The European Parliament has voted on the biggest shake-up of data protection laws for 20 years, promising bigger fines for companies that fail to look after consumer’s data.
The European Union’s General Data Protection Regulation (GDPR) passed on April 14 in Strasbourg after more than four years of negotiations.
Key new laws:
The rules will come into force in the summer. Then, member states will have two years to comply.
The data protection regulation’s stated aim is to give citizens back control of their personal data as well as simplifying the regulatory environment.
It could mean huge fines for companies that breach the law and offer some complex problems about how they store, delete and return data to citizens.
The regulation is to replace the EU data protection directive which dates from 1995, when the internet was still in its infancy.
It intends to protect consumers and improve law for businesses in a digitised word of smart phones, social media, internet banking and global transfers.
Under the new law, companies will now have to take the issue of data protection much more seriously while the rights of individuals will be improved in the new digital age.
Data protection errors will be far more expensive than before. Companies that do not comply with the strict new requirement will face fines of up to 4 per cent of their global revenue for the previous year, or €20 million (£15.8m) depending on which is greater.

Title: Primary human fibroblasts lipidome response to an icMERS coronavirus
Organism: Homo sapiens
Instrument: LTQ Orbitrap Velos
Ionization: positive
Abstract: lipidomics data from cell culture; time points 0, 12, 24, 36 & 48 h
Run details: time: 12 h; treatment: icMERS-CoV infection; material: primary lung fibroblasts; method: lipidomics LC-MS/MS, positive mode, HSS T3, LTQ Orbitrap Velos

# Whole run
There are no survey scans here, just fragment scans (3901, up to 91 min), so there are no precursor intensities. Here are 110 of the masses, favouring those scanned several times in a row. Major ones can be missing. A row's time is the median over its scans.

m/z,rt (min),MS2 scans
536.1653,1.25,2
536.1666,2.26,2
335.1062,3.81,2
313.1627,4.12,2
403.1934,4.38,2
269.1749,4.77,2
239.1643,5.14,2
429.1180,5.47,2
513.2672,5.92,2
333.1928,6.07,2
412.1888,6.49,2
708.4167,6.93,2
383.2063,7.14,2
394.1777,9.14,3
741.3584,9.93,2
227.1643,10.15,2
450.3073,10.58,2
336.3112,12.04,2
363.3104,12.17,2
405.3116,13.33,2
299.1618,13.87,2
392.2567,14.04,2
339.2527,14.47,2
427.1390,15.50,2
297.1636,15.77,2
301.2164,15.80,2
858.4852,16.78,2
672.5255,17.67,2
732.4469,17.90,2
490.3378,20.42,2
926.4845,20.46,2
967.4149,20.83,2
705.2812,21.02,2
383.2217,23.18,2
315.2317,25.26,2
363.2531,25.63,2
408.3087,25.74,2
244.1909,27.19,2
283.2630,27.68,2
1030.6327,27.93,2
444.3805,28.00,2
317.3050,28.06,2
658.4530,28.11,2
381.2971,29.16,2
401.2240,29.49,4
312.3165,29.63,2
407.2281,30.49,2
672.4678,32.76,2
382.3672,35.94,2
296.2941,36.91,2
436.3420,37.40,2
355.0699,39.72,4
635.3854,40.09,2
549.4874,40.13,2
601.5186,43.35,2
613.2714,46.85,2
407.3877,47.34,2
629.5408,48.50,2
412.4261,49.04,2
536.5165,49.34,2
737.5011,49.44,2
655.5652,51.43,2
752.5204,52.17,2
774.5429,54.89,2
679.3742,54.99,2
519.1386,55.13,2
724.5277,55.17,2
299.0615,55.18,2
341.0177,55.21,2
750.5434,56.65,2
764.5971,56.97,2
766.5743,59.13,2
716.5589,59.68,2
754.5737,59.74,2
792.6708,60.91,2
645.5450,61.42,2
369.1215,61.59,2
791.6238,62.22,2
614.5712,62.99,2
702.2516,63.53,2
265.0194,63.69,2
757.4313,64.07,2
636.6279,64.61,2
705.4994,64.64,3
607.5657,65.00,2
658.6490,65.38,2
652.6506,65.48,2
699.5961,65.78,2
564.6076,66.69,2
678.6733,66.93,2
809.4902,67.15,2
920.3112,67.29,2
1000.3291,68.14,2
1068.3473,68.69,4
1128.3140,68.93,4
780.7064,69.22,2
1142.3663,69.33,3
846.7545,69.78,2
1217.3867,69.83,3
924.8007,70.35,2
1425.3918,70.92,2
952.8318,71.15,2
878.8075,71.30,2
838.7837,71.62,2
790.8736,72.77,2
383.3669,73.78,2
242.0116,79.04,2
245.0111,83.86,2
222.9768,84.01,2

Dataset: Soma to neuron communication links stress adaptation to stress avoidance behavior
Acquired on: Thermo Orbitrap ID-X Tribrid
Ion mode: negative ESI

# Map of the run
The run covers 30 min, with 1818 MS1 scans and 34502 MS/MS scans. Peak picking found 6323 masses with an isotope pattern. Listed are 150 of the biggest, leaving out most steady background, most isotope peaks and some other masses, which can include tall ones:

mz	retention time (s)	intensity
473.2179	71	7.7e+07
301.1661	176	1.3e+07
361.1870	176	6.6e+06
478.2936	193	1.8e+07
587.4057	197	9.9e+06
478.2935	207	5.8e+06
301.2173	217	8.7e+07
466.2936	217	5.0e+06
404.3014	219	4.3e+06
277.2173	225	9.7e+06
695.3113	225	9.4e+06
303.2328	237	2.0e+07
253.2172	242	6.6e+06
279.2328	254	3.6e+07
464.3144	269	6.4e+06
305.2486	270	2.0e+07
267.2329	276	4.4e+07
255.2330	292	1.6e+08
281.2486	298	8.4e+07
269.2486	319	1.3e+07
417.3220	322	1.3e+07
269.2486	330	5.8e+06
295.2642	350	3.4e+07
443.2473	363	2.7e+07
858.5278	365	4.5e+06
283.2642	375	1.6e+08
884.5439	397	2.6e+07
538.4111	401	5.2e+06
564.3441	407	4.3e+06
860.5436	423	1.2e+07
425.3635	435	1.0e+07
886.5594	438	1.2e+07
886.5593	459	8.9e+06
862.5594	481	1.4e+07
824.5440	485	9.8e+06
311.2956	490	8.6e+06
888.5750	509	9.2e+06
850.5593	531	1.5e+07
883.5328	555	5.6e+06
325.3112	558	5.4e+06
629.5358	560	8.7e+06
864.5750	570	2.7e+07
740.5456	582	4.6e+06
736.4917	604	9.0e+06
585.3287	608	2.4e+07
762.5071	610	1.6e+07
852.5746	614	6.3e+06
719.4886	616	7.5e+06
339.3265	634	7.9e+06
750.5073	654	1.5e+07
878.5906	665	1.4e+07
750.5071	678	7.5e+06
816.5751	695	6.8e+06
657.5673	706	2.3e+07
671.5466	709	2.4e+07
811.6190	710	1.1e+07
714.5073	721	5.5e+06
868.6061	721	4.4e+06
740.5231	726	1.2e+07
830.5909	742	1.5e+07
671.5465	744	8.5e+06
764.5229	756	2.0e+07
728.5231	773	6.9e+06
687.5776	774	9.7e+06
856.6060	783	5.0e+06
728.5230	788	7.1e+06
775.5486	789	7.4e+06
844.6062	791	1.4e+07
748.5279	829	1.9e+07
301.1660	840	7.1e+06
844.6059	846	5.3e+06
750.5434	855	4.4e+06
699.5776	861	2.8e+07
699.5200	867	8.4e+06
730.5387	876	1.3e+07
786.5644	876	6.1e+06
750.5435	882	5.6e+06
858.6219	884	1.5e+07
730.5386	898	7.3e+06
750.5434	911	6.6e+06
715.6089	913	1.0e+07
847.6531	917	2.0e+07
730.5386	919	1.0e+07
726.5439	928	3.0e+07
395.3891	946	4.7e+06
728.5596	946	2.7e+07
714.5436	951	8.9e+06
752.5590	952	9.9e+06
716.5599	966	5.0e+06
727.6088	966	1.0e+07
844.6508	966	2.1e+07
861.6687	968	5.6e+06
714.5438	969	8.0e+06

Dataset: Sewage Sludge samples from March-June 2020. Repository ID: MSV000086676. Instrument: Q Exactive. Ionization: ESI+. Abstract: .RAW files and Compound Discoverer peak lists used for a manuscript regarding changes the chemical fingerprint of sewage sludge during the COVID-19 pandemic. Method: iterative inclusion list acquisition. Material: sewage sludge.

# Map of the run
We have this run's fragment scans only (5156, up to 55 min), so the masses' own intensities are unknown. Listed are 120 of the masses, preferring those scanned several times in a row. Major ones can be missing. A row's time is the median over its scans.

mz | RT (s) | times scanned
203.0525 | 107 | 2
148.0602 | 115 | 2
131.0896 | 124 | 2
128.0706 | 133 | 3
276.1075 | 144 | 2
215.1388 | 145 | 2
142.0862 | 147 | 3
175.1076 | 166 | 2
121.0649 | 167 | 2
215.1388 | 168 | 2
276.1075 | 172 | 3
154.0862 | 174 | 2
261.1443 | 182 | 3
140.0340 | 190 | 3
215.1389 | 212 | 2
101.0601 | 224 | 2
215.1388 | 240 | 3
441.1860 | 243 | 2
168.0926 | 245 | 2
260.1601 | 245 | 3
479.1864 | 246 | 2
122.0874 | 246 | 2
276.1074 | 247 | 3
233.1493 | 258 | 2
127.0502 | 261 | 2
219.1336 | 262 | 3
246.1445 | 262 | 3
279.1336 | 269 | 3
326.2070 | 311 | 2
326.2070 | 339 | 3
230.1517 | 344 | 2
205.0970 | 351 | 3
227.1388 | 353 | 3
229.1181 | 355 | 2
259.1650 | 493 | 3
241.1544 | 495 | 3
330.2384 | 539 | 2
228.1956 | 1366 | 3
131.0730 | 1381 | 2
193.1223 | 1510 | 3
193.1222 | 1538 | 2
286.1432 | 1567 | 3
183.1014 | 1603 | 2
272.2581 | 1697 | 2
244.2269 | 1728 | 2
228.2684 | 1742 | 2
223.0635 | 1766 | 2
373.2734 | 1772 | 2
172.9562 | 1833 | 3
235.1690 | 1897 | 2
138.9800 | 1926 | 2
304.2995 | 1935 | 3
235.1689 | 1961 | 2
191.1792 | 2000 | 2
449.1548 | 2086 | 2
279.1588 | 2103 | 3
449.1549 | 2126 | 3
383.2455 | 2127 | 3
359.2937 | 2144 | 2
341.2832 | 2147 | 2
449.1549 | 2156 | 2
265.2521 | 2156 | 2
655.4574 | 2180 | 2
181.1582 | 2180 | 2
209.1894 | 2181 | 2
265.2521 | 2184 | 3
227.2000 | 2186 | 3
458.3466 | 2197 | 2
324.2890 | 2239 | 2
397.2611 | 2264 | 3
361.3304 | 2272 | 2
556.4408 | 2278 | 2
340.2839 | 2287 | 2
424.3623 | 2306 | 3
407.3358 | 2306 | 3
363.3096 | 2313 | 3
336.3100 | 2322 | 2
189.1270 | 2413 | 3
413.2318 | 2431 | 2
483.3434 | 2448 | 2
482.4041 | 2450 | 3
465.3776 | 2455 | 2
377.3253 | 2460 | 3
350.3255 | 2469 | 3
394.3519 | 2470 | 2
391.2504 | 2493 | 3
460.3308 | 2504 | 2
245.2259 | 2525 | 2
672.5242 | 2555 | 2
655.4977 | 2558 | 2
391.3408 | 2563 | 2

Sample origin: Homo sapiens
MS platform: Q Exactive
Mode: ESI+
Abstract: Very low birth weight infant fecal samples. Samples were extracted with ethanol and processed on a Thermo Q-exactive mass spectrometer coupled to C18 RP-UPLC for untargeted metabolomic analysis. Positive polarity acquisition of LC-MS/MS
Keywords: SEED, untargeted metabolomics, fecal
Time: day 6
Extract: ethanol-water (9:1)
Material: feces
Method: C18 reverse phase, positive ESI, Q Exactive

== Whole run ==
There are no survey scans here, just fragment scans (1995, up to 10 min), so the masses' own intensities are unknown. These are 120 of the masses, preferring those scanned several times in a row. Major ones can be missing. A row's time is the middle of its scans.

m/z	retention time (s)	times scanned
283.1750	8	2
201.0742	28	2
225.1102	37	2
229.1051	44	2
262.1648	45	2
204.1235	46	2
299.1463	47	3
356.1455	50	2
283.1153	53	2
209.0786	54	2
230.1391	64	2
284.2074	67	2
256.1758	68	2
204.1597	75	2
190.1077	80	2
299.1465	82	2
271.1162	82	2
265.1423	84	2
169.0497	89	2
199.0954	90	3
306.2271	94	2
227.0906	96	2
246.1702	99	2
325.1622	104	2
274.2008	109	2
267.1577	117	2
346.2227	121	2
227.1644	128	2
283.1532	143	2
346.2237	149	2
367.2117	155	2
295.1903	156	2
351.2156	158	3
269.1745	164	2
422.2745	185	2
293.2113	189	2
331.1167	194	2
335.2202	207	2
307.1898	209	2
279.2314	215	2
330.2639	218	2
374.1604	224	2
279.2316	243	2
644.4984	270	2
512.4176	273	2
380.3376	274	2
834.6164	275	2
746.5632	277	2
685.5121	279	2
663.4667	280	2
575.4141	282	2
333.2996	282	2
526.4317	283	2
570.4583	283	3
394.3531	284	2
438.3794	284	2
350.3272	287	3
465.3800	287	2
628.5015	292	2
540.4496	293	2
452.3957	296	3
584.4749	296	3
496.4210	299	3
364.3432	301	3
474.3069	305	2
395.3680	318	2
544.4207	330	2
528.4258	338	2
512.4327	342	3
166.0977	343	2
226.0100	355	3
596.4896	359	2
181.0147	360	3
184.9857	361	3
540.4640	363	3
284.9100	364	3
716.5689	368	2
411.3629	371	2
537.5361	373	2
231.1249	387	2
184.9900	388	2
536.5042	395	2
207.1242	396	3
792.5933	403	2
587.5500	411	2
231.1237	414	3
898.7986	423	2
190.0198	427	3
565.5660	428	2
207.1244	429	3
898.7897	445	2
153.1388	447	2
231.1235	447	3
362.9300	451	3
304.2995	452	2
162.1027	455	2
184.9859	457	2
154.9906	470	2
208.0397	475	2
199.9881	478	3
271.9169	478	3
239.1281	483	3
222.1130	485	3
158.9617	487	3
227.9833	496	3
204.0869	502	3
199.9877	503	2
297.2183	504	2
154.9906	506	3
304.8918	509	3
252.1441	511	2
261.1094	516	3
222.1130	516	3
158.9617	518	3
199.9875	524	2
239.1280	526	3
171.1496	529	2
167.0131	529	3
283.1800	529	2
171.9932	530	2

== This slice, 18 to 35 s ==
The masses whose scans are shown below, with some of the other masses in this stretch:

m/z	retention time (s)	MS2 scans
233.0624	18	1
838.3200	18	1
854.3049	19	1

In the UK, the maximum current penalty stands at about £500,000.
Businesses will have to appoint a special data protection officer if they are handling significant amount of sensitive data or monitoring the behaviour of many consumers. Under the new legislation firms must keep track of personal data in auditable ways and provide breach notification within 72 hours.
The new rules will essentially give individuals greater control over their personal data.
Among other things, consumers will have the right to be forgotten. This means that when an individual will no longer want his data to be processed, provided there are no legitimate reasons for retaining it, he can ask his company to erase it.
This extends to internet companies storing data, so someone could now technically ask Facebook to erase its profile along with all the data that it has gathered while they were using it.
It is unlikely to extend to news articles that people want removed, which are likely to be protected under freedom of expression rules.
Similarly, there is provision in the new regulation for consumers to transfer their data from one service to another.
This could be a massive boon for consumers – allowing them to swap internet or email provider more easily and to shop around for services such as utilities and insurance.
The new laws will bring into question how companies would actually give data back, in what format and, more crucially, what data the user is considered to have provided.
Fraser Kyne, regional SE director at Bromium, commented on the new laws: “This legislation will make it harder for businesses to keep their heads in the sand – and it will force the issue of cyber security even further up the food chain. It’s time to stop admiring the problem and to start doing something about it. There will be a huge shakedown in the IT security industry over the coming months, and only those who offer true and sustainable value will survive; because businesses will rely on the security industry to actually tackle the disease, not just deal with the symptoms.”